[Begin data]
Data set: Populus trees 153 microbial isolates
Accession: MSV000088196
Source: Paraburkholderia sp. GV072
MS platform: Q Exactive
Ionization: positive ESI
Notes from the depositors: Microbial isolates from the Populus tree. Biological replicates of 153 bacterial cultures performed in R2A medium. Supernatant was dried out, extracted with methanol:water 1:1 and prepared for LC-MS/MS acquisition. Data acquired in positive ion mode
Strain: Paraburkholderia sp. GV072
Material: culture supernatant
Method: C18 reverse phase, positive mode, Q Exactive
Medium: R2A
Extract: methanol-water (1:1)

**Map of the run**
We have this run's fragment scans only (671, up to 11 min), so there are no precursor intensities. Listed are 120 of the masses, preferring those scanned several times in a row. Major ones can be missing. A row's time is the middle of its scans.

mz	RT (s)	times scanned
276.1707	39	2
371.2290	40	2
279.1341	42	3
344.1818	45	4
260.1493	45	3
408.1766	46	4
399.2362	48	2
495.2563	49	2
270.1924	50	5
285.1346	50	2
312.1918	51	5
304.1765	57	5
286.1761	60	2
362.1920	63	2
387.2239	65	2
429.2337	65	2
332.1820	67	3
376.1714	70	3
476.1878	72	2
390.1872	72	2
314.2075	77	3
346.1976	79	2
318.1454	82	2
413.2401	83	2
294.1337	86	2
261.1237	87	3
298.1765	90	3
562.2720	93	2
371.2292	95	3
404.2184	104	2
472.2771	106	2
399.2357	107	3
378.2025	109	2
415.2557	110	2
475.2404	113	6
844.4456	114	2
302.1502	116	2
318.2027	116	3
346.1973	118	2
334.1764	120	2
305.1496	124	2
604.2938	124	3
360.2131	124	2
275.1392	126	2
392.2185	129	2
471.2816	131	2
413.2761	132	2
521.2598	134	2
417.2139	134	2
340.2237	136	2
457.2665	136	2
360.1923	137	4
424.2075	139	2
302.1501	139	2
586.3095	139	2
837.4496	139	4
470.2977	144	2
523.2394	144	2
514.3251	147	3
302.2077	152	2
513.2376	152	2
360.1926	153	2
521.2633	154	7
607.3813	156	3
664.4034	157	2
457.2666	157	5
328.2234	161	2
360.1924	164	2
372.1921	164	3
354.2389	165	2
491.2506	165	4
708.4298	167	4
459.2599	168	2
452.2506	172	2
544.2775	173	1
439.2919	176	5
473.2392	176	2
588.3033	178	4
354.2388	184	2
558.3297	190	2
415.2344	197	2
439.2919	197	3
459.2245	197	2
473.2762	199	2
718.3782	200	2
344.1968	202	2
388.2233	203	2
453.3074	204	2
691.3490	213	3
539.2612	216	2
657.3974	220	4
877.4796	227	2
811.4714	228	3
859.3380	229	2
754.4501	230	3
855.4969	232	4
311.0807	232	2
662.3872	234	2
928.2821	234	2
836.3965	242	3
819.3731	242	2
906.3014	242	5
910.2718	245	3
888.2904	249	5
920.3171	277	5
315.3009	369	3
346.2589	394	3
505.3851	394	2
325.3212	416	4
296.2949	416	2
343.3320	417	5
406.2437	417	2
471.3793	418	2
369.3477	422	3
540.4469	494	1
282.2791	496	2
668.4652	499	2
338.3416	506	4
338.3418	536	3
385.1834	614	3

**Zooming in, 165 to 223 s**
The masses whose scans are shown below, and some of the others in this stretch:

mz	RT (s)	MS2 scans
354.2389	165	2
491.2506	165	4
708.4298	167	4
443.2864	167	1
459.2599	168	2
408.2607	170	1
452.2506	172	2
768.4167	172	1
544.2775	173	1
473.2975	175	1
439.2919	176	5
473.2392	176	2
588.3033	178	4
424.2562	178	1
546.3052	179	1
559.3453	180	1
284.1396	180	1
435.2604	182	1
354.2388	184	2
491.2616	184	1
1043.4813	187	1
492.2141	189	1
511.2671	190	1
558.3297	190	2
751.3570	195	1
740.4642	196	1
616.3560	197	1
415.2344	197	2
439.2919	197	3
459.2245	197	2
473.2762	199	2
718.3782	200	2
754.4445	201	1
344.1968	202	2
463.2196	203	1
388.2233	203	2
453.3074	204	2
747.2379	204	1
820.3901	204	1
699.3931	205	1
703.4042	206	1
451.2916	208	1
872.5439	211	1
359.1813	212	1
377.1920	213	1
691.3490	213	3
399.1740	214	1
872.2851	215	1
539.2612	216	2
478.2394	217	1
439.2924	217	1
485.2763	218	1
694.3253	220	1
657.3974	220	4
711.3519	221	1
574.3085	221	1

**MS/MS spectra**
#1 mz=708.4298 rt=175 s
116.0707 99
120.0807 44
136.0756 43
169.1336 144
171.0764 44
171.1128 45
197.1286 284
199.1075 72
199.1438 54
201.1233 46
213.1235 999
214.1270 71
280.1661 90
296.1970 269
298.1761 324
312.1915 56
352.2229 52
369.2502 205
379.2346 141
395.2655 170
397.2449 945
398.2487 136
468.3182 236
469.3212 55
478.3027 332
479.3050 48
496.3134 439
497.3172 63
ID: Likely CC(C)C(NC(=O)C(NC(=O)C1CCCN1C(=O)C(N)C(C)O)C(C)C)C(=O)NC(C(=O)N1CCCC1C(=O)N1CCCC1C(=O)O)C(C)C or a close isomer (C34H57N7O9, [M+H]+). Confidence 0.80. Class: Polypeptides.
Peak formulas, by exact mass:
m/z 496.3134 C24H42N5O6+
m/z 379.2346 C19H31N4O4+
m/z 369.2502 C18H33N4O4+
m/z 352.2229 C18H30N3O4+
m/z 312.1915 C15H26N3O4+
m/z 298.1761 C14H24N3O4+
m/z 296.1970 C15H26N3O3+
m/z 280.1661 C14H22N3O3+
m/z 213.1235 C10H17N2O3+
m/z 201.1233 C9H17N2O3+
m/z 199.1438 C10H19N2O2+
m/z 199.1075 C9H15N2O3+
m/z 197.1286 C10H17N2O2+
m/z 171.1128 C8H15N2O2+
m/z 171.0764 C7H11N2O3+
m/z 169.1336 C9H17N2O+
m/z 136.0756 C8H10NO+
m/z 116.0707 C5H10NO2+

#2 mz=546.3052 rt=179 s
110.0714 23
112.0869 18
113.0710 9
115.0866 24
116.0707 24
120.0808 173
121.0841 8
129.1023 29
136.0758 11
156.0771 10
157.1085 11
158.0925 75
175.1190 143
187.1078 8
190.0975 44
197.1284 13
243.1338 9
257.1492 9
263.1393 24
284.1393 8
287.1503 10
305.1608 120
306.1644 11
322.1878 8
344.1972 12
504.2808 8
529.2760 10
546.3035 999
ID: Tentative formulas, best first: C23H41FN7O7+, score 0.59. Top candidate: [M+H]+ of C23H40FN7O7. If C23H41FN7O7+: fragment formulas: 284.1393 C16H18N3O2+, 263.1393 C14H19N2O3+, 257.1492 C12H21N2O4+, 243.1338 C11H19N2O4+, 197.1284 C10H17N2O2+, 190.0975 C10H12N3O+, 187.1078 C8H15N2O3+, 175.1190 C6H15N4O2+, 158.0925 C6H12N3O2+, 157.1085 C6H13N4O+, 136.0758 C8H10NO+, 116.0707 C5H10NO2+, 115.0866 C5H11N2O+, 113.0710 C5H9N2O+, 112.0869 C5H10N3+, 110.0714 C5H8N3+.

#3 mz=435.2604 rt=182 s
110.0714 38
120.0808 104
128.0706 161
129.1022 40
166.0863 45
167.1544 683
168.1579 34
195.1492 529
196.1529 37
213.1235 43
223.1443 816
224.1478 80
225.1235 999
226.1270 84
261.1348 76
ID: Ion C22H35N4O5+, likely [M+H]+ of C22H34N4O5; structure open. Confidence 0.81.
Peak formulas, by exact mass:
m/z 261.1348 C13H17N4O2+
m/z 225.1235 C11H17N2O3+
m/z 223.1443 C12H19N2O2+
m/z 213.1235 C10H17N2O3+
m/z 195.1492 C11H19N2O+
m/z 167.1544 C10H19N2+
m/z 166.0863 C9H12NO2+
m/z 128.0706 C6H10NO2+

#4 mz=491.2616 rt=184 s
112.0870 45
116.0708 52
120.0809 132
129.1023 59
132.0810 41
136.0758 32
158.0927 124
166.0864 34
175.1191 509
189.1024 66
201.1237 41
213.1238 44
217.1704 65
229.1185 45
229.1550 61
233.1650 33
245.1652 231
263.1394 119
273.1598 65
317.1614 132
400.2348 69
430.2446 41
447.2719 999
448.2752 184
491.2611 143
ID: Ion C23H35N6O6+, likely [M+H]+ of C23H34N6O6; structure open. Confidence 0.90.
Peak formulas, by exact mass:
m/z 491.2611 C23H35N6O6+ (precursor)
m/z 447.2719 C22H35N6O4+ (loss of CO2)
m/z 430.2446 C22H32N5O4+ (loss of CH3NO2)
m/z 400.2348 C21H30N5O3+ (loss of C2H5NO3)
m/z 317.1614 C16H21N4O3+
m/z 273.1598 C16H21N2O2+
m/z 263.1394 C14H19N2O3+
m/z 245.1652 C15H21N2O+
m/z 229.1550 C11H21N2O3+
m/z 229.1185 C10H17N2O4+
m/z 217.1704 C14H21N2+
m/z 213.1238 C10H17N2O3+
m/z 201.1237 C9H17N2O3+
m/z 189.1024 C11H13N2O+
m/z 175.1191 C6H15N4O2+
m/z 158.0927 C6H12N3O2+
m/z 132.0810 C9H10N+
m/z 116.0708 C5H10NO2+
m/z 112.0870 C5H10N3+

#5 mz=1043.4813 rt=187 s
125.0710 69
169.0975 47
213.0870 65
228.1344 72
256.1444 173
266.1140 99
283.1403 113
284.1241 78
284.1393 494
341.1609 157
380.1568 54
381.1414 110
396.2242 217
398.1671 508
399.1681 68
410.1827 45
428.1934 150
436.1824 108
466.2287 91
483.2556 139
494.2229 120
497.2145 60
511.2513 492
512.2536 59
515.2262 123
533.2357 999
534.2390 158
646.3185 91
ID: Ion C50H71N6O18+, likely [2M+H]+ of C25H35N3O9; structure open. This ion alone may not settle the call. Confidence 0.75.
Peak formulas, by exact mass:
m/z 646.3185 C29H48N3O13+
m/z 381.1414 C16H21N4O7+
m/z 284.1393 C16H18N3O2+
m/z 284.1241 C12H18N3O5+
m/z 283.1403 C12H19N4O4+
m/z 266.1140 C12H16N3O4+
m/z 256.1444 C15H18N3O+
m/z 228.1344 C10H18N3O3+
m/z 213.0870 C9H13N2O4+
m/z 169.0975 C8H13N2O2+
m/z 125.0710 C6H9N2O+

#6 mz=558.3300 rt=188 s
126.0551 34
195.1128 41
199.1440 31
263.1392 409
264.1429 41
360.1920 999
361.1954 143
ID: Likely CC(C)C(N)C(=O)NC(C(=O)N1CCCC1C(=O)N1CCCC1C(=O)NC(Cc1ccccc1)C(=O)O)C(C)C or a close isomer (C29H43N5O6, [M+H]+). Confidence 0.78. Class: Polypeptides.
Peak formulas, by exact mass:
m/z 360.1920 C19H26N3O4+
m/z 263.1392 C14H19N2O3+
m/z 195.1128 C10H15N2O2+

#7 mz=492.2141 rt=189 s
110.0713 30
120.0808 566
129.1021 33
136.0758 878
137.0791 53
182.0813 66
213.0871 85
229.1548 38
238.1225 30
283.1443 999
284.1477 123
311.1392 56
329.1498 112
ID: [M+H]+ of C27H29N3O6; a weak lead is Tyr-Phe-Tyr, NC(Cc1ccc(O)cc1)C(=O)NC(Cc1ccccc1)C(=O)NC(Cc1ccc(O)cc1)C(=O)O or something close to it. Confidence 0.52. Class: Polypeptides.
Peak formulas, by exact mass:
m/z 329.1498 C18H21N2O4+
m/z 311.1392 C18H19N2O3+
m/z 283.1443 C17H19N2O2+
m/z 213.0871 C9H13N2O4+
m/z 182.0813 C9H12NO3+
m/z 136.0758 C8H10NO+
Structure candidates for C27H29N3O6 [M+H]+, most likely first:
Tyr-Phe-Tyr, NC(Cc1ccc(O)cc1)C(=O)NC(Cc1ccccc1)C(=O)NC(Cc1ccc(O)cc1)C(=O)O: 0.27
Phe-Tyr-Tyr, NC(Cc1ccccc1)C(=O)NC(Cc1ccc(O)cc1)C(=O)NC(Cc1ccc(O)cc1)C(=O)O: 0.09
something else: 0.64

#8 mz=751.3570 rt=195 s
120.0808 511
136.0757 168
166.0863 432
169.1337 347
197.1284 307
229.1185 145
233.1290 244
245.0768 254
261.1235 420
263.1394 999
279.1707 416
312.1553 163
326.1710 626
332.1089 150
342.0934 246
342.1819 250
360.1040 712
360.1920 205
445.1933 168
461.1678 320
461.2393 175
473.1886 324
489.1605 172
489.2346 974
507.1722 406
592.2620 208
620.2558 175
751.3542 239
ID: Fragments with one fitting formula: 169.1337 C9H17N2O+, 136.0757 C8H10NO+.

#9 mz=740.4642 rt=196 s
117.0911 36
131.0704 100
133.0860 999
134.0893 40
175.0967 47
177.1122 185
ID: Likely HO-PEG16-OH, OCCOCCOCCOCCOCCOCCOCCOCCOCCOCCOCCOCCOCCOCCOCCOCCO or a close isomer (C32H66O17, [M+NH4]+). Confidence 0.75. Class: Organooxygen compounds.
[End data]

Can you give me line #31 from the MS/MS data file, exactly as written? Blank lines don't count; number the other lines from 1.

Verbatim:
332.1820	67	3